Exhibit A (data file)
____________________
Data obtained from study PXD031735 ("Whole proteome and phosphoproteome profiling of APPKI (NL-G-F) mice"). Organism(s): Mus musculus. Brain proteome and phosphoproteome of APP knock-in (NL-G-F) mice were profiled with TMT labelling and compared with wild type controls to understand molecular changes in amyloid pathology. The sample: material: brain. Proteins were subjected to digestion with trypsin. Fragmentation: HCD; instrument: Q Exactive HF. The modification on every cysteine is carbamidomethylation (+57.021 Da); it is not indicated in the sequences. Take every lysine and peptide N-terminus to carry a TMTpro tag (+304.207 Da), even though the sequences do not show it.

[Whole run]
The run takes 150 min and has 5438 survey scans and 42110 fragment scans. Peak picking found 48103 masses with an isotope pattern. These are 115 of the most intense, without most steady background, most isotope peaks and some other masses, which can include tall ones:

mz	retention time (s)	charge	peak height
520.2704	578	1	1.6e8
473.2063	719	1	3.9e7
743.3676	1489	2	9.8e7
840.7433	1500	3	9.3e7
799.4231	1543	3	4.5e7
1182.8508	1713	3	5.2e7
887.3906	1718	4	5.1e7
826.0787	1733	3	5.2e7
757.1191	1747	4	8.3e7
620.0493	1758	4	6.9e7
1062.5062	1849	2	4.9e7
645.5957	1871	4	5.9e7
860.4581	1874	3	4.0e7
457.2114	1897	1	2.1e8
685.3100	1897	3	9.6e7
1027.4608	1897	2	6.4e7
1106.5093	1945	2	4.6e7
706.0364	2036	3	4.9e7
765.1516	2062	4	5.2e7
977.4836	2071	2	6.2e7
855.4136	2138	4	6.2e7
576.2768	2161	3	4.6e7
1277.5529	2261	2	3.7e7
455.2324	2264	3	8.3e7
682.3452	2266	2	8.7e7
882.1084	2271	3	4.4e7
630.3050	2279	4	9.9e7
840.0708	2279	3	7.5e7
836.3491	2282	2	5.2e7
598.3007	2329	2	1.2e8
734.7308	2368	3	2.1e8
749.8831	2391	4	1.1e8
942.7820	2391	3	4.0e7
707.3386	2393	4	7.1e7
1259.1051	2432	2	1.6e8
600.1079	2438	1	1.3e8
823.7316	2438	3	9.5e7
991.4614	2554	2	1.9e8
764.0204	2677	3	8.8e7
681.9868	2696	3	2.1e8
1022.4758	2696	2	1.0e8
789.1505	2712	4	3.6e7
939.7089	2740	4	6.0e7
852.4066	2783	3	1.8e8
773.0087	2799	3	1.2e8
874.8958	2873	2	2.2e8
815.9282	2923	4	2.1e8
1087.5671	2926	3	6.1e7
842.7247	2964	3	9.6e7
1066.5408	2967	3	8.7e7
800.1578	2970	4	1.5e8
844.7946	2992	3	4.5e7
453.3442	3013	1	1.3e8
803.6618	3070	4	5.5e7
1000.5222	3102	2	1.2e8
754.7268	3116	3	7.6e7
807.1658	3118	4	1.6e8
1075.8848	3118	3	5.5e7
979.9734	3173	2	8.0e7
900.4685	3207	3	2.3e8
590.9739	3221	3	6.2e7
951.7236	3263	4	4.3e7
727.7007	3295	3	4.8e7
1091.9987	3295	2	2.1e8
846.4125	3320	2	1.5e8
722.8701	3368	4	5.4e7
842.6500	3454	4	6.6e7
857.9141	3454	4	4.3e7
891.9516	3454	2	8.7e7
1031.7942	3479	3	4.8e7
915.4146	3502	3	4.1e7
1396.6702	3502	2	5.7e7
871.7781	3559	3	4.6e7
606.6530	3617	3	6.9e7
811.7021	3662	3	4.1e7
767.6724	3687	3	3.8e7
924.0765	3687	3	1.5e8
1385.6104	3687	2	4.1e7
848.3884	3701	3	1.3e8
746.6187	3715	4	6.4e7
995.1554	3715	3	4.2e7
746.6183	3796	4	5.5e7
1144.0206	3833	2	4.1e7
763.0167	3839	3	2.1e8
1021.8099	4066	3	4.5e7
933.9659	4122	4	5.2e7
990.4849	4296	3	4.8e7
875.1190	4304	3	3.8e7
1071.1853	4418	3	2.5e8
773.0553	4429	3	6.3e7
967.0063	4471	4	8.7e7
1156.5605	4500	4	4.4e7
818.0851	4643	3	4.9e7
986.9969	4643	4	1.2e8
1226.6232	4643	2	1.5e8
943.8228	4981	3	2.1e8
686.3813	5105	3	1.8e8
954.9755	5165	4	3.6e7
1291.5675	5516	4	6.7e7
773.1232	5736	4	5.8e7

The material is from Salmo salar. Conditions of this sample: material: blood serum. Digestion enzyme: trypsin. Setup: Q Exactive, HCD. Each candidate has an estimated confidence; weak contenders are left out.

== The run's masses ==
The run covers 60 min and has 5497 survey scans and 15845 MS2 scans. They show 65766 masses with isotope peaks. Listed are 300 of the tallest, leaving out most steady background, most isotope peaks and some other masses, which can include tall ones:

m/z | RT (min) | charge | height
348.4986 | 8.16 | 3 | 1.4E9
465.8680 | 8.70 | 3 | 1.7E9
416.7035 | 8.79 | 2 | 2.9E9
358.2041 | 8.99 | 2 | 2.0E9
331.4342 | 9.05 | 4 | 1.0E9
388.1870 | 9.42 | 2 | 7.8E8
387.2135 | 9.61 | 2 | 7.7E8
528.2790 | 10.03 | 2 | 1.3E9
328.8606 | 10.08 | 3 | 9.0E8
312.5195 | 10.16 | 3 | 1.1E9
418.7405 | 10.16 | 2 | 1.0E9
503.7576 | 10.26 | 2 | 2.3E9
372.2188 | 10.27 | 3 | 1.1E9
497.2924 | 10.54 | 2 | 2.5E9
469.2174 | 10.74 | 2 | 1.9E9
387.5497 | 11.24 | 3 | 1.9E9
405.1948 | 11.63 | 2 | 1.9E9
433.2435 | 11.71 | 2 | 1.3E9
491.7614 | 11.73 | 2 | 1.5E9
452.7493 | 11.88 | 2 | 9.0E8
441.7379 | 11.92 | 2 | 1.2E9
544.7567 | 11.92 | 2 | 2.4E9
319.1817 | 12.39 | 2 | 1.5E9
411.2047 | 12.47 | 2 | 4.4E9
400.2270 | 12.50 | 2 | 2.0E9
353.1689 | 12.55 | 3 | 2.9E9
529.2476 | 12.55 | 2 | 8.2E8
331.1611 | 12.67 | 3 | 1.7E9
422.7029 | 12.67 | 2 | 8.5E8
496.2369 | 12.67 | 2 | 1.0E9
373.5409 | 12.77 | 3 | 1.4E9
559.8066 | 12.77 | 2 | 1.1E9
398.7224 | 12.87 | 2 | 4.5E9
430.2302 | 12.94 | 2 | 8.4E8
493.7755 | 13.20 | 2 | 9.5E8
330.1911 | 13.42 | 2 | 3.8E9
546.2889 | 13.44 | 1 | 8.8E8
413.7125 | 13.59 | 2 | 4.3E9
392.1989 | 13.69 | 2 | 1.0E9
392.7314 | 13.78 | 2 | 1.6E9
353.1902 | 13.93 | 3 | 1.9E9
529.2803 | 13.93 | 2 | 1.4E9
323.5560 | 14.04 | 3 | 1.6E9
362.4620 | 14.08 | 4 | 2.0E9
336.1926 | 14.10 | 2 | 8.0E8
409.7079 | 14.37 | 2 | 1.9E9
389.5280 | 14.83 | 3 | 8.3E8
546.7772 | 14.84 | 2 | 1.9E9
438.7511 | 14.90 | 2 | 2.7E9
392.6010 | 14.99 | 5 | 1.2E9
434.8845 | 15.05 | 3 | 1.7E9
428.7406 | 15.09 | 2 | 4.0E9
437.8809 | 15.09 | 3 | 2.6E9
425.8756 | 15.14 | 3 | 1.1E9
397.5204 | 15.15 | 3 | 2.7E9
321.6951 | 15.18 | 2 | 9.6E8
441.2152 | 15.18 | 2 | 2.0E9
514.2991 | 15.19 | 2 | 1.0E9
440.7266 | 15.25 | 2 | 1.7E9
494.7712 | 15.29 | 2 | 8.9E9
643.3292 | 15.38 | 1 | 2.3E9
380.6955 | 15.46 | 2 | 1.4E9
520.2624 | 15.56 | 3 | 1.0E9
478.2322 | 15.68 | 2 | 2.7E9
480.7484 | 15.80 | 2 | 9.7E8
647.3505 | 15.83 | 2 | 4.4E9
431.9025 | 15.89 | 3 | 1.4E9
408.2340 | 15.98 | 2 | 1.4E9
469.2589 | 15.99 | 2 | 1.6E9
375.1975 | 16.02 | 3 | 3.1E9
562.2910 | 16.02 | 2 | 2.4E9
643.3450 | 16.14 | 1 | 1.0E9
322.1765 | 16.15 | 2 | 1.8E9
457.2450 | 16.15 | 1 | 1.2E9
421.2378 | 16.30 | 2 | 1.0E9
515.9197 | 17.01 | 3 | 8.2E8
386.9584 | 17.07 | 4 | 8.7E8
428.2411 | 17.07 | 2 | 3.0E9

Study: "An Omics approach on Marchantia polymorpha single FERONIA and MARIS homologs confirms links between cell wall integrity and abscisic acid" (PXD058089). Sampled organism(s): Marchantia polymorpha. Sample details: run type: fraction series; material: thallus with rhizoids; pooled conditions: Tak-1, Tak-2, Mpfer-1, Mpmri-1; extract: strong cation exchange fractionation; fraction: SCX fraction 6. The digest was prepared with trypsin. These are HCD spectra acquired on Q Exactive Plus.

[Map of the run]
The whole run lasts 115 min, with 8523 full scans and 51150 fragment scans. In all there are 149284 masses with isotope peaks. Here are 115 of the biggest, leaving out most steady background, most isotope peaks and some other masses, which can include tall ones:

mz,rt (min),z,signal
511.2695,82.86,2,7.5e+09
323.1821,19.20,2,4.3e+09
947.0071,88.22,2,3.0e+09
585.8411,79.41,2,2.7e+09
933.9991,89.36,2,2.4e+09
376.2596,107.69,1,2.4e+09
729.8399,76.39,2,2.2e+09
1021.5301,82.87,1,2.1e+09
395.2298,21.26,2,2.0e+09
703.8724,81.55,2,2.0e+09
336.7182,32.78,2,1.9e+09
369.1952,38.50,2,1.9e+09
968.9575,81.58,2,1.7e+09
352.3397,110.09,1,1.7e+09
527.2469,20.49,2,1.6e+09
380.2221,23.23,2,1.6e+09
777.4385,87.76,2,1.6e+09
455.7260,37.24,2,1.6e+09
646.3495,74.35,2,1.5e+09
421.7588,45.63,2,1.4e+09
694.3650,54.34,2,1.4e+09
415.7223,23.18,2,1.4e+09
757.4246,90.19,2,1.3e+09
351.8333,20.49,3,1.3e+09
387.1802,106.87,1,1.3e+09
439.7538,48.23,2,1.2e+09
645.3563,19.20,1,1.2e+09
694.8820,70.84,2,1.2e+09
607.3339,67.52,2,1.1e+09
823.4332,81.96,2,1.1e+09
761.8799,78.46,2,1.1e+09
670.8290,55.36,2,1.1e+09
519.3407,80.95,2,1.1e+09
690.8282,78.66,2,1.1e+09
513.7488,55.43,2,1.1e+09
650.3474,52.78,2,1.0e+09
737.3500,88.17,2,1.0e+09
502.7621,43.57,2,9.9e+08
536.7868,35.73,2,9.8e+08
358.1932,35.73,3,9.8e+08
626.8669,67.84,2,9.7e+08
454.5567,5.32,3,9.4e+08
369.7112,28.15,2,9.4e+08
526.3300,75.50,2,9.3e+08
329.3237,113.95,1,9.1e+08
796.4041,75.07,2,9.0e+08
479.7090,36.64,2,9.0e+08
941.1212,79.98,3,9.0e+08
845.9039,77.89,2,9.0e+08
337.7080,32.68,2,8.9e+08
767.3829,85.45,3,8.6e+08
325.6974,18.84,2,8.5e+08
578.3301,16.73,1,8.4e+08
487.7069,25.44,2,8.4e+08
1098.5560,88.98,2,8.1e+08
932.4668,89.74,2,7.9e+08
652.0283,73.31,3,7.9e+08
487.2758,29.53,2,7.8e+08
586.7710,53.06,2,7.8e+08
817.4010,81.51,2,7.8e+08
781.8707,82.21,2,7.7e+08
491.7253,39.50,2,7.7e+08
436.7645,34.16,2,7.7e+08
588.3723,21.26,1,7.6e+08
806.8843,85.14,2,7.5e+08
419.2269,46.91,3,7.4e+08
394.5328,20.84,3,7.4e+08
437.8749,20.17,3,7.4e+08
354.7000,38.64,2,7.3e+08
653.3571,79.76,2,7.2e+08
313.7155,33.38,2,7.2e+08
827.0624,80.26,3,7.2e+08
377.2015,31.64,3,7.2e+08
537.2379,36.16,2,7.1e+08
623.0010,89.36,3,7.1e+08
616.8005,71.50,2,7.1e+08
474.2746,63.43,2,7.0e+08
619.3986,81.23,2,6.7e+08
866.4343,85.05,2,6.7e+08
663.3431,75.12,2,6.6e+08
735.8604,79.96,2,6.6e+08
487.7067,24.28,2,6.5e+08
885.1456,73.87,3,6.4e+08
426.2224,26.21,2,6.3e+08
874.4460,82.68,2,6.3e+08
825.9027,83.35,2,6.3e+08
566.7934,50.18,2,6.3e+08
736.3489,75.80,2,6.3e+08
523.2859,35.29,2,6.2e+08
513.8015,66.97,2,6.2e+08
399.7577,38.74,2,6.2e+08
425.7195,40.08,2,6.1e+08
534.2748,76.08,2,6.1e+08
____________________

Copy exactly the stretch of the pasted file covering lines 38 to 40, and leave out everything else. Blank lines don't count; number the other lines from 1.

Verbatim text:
707.3386	2393	4	7.1e7
1259.1051	2432	2	1.6e8
600.1079	2438	1	1.3e8